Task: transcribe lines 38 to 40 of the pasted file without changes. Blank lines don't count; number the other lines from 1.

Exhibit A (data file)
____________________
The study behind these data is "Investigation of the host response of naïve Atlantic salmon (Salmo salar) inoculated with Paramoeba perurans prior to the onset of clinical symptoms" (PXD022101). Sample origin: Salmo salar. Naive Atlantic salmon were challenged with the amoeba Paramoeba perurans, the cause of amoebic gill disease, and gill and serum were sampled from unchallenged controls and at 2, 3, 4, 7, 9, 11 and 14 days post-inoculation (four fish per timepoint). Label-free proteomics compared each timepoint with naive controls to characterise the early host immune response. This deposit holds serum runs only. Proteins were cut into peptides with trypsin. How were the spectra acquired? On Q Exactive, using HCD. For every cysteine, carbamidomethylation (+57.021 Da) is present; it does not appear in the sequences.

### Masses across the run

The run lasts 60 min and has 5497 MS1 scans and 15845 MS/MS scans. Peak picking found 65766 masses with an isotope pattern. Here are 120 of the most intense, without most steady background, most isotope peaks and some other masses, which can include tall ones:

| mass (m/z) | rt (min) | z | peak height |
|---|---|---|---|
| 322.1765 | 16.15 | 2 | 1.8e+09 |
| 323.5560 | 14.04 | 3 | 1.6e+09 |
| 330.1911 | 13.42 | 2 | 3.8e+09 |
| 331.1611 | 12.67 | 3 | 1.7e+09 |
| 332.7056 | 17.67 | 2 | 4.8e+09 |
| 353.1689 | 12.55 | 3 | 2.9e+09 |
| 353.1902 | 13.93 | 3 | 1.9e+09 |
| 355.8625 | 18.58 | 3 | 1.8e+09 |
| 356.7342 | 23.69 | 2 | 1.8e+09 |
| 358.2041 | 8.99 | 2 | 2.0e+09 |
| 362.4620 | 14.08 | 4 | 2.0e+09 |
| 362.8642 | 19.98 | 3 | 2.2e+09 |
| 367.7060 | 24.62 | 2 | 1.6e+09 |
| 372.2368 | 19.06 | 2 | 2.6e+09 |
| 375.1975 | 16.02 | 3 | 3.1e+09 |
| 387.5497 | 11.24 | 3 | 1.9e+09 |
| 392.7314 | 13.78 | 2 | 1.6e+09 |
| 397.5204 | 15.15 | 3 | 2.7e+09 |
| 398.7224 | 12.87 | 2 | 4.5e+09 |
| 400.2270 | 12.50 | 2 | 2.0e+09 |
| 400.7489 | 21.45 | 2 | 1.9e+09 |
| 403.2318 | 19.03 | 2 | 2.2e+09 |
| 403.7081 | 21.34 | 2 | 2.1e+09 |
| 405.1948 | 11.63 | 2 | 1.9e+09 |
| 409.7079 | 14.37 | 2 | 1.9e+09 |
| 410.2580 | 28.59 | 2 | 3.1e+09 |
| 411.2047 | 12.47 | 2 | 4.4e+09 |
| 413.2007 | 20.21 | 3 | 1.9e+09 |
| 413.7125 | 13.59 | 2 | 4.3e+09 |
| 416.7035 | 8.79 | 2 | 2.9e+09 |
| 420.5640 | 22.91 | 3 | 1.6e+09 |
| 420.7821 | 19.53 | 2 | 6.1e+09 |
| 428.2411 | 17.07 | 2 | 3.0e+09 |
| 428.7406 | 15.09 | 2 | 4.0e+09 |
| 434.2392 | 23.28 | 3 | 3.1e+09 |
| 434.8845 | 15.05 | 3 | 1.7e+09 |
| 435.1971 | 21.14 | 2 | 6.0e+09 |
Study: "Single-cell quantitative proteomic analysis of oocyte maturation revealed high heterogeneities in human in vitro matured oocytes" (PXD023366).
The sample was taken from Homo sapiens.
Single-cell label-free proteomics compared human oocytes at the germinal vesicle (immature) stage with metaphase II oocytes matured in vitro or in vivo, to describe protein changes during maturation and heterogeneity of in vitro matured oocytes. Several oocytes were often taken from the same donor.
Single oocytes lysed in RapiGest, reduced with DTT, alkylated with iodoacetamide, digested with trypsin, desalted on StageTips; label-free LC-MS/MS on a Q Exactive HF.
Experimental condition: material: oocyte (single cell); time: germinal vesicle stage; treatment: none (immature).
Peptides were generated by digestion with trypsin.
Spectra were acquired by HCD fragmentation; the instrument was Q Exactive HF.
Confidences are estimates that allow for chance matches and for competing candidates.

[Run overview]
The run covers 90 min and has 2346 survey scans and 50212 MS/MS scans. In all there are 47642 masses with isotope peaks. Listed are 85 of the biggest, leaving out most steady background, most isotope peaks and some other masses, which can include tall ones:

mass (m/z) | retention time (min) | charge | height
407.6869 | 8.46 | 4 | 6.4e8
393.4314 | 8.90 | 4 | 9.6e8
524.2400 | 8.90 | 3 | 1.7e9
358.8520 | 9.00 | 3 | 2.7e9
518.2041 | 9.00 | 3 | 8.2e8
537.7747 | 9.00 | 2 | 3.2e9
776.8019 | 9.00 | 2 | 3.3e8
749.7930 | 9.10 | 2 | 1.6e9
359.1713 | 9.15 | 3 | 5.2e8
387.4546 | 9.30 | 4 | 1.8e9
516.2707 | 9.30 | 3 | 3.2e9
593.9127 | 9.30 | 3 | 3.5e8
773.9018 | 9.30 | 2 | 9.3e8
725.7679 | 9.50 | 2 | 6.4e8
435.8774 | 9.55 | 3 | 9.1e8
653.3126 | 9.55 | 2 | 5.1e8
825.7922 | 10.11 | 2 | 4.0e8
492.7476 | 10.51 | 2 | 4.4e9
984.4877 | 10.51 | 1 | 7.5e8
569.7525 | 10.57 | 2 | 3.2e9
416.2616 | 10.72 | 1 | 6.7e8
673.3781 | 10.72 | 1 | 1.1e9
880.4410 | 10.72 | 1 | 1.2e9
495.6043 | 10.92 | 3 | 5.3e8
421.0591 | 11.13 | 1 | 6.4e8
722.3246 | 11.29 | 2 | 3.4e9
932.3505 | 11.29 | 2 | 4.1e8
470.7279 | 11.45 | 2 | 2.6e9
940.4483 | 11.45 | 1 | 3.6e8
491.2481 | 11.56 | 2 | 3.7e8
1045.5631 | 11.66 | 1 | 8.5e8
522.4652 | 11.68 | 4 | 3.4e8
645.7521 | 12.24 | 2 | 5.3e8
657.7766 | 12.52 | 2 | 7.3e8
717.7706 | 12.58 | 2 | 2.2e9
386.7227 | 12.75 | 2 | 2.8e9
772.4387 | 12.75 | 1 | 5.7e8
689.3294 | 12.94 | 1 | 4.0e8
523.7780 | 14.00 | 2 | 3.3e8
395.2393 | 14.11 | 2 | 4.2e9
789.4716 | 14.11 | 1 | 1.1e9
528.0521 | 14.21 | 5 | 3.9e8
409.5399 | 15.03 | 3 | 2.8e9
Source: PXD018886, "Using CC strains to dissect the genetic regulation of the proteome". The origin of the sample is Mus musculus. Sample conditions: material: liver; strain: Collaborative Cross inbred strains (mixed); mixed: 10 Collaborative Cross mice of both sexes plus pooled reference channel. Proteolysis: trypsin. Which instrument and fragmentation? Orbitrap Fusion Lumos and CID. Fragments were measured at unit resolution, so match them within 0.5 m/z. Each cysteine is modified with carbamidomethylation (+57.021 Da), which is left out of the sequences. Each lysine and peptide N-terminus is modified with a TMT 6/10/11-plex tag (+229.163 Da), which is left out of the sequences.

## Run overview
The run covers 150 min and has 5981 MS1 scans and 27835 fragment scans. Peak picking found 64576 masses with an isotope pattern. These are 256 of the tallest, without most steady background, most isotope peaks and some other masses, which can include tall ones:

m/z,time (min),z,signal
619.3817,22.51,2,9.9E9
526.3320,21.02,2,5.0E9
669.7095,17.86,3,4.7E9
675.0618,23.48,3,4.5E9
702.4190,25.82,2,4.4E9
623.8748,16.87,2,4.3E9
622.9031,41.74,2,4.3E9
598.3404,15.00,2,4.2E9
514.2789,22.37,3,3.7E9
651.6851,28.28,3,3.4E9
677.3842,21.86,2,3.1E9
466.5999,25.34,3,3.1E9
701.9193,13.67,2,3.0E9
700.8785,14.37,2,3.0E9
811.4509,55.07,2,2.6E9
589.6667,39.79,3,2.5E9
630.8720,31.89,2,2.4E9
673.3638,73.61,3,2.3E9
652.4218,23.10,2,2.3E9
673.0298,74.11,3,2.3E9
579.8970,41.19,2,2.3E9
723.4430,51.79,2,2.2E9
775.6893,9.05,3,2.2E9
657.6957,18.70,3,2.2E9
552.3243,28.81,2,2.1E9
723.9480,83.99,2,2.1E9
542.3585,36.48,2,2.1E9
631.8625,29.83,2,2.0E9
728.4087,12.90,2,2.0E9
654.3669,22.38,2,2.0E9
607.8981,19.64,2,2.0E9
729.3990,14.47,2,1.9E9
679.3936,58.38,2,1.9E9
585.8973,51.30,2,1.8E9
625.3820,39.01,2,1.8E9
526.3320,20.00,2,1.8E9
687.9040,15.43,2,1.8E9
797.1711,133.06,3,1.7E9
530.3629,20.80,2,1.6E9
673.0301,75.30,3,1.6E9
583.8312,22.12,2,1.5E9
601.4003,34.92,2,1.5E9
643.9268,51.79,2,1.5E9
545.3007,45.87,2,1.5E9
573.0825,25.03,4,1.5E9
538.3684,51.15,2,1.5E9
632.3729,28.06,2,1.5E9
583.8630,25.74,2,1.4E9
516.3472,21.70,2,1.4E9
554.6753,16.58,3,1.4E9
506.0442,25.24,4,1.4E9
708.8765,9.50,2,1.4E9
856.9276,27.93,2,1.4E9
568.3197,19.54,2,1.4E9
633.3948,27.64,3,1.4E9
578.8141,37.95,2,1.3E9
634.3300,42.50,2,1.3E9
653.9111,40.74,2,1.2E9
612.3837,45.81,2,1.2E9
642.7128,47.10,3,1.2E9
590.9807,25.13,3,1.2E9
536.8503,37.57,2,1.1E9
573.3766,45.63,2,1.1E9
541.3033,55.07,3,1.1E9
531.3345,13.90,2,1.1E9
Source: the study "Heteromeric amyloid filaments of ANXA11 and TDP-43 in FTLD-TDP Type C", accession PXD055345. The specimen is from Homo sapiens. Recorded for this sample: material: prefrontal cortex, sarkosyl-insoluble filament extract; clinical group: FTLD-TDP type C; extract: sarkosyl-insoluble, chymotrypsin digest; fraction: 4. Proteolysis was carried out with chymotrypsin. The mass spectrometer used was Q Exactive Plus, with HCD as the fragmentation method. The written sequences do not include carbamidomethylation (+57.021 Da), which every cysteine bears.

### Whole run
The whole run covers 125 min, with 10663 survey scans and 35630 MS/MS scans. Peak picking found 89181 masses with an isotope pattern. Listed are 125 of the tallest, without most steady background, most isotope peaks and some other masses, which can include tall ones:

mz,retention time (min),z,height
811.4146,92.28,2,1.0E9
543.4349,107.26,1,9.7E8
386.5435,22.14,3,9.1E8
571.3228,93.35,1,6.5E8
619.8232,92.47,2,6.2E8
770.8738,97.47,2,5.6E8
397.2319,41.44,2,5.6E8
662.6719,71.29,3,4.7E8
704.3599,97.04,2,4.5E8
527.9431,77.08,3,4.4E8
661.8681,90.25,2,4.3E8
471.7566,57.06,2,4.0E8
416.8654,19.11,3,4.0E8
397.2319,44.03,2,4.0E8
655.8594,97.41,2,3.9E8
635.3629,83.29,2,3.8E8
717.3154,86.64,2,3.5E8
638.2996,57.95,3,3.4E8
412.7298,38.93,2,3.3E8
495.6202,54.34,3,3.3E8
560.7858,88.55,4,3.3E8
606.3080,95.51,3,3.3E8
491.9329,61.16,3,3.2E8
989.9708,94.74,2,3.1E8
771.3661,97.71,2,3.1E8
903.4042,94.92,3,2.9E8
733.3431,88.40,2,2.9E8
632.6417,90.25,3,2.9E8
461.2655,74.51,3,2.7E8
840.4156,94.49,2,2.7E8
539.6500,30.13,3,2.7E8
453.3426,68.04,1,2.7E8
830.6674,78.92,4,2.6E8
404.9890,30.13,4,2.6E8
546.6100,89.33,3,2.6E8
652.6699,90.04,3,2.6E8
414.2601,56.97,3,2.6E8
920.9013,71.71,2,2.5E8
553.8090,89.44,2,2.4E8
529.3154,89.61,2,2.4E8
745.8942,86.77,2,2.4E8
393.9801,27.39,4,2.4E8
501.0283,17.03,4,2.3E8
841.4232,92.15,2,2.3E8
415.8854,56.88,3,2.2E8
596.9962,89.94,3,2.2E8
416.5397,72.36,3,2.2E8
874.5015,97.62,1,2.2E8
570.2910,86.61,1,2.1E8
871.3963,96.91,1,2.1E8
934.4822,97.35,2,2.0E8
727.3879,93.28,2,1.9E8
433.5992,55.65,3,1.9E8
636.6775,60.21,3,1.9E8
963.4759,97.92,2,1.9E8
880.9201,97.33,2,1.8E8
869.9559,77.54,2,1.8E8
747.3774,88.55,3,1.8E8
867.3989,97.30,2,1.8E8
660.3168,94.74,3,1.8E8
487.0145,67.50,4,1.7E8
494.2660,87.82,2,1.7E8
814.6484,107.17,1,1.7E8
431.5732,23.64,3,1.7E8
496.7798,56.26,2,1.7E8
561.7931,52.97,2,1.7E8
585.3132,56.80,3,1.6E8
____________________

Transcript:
| 428.2411 | 17.07 | 2 | 3.0e+09 |
| 428.7406 | 15.09 | 2 | 4.0e+09 |
| 434.2392 | 23.28 | 3 | 3.1e+09 |